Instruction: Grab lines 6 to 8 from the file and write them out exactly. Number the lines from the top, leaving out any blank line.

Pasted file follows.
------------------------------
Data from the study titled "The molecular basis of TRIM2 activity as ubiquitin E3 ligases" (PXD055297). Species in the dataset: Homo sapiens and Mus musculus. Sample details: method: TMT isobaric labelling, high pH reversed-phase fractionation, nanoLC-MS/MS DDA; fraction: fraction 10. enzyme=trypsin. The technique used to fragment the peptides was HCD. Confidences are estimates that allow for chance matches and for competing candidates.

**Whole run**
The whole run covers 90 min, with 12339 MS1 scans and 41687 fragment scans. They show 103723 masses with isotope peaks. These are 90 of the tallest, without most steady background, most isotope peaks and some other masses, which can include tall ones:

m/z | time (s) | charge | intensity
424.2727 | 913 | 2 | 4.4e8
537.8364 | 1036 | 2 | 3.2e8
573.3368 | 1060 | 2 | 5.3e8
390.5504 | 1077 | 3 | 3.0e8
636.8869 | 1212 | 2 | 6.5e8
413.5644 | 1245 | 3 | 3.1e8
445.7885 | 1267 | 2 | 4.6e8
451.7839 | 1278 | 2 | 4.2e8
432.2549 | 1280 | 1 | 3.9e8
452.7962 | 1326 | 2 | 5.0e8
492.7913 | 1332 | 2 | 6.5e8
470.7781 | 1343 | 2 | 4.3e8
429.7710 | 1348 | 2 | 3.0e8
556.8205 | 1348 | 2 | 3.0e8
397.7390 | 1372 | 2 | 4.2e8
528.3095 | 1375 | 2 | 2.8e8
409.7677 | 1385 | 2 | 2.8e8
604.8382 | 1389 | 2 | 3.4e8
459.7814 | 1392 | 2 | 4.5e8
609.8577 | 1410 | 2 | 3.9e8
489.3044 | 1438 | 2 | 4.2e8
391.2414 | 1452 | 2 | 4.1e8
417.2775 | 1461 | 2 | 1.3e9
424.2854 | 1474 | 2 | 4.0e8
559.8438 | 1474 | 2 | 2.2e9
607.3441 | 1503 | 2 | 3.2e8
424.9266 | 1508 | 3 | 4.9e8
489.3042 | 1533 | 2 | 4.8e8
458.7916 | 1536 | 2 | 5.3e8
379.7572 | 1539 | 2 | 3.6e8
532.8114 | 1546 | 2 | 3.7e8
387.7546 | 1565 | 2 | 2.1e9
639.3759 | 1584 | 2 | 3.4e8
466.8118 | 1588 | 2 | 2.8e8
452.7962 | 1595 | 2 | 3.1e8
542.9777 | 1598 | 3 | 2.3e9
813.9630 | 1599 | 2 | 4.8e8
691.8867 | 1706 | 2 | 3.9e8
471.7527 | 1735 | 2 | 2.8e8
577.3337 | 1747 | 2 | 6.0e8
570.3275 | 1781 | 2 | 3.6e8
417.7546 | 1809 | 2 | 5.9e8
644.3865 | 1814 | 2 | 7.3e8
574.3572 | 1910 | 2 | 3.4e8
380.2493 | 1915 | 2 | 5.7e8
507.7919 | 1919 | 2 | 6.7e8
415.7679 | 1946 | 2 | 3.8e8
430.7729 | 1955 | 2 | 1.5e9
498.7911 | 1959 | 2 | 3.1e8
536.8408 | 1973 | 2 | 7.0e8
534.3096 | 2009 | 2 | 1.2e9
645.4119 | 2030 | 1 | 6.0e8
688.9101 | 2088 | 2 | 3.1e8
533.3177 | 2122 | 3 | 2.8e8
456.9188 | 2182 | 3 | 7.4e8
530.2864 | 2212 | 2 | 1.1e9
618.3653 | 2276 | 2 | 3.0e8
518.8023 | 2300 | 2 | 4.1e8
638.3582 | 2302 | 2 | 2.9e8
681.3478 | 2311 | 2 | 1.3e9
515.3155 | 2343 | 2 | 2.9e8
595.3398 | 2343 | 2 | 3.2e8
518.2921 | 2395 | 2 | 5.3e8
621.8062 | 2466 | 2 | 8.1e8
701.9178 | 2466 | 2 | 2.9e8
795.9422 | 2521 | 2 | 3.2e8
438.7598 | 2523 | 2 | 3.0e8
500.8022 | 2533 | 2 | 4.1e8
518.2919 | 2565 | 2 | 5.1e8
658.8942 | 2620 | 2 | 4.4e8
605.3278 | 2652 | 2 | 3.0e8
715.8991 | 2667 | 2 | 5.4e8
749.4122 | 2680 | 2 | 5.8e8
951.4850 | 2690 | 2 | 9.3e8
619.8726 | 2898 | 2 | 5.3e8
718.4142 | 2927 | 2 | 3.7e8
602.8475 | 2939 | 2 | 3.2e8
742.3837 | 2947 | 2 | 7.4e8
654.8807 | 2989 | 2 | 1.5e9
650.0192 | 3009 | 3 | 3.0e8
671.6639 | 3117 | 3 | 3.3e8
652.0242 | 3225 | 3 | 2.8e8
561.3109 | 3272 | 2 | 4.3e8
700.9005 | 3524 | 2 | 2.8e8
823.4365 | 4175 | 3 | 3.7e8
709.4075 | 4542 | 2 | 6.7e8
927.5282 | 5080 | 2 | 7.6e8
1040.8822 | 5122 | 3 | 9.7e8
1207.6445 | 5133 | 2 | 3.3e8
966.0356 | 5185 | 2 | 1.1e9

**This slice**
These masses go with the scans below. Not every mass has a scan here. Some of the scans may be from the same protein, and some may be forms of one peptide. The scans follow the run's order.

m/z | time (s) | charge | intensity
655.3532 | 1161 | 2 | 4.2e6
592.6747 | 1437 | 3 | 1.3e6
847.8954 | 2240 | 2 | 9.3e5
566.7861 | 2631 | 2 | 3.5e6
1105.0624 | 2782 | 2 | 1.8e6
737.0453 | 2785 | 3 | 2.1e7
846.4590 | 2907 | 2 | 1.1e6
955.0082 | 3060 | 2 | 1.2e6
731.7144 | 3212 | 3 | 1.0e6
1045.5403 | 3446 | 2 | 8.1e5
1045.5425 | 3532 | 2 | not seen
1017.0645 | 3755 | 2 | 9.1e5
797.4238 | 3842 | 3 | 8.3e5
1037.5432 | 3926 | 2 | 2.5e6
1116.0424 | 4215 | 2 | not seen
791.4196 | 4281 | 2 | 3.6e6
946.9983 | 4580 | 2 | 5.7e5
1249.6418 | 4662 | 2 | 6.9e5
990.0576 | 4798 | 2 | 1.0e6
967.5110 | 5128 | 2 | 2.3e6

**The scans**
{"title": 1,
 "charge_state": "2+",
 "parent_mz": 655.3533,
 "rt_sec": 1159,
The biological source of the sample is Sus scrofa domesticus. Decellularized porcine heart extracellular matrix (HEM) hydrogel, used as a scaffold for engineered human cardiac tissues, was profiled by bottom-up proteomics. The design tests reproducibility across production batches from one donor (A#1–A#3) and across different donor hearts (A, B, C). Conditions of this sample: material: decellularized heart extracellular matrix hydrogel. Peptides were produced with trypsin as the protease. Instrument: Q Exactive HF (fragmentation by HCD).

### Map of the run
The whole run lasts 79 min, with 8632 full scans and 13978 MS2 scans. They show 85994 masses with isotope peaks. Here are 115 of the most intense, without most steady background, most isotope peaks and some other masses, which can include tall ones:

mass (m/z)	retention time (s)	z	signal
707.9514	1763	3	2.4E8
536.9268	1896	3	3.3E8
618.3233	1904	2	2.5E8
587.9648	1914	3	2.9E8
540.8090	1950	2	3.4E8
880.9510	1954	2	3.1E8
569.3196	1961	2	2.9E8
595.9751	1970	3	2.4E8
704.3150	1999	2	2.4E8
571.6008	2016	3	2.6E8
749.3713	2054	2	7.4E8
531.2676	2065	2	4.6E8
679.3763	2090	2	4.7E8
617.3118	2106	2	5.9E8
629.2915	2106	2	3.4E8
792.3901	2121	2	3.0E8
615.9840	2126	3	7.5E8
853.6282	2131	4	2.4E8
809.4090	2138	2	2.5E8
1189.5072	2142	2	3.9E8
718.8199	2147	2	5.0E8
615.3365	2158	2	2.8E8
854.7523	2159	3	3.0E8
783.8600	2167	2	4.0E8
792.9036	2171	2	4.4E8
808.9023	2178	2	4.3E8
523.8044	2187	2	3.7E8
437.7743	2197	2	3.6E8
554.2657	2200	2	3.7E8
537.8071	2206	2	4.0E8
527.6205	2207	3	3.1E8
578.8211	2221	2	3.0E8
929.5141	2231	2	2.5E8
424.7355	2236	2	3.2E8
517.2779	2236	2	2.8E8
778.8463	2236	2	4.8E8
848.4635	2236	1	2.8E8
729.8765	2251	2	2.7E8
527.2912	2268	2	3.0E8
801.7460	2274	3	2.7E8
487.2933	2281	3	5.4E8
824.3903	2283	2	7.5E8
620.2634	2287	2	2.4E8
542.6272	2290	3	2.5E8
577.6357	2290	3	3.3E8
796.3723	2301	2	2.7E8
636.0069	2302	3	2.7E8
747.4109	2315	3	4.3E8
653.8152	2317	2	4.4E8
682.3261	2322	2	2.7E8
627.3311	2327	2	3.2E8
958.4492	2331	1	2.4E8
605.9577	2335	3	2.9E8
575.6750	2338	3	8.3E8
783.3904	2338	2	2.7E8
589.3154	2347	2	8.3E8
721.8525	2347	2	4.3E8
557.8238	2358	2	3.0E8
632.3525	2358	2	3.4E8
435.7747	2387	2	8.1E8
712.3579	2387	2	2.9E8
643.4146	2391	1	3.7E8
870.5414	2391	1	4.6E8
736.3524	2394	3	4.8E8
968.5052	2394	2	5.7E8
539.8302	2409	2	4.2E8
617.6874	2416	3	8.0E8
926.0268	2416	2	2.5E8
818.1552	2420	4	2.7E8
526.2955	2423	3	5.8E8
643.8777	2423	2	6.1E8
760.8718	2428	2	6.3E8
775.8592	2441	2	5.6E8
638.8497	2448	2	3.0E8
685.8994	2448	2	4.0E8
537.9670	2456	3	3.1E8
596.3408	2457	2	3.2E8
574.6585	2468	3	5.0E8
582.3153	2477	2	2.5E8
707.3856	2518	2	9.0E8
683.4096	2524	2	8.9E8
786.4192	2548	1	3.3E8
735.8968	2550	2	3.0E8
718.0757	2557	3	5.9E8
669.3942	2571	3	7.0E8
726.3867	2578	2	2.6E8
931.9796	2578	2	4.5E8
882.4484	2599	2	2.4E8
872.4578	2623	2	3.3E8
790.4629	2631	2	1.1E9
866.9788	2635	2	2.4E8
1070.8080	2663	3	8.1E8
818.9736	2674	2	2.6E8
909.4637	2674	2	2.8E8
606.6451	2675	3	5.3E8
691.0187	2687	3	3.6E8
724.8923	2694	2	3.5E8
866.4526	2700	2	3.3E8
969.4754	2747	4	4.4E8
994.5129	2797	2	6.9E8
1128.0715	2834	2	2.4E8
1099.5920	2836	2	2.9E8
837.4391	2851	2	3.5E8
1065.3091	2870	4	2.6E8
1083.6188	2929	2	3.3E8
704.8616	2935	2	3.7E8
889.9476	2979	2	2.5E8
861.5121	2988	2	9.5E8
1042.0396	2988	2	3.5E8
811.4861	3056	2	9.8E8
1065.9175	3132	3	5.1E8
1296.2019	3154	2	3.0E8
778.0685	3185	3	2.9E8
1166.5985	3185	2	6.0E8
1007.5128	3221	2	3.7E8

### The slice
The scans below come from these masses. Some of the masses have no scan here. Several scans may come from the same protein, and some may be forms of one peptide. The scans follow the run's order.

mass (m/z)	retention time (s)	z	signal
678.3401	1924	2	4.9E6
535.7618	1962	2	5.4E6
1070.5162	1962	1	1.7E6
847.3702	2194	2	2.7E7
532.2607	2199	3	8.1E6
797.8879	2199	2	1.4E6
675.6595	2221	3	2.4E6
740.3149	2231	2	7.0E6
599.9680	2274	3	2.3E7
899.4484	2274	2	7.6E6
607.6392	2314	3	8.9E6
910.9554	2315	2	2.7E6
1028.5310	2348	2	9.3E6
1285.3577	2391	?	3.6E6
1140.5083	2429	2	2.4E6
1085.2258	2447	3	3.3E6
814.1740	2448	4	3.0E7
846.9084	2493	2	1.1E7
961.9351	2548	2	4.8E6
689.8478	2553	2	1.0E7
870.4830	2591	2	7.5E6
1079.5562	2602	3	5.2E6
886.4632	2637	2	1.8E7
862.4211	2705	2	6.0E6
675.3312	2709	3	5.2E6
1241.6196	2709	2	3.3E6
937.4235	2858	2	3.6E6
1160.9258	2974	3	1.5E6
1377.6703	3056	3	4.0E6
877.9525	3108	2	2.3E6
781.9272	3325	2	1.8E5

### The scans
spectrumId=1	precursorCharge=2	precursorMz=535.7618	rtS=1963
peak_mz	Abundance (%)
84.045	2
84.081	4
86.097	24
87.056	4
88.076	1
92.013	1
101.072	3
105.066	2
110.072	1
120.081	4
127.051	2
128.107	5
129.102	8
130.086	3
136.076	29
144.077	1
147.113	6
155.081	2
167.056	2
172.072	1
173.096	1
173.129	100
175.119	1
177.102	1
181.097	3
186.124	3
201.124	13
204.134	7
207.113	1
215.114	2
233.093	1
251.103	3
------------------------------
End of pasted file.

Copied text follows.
537.8364 | 1036 | 2 | 3.2e8
573.3368 | 1060 | 2 | 5.3e8
390.5504 | 1077 | 3 | 3.0e8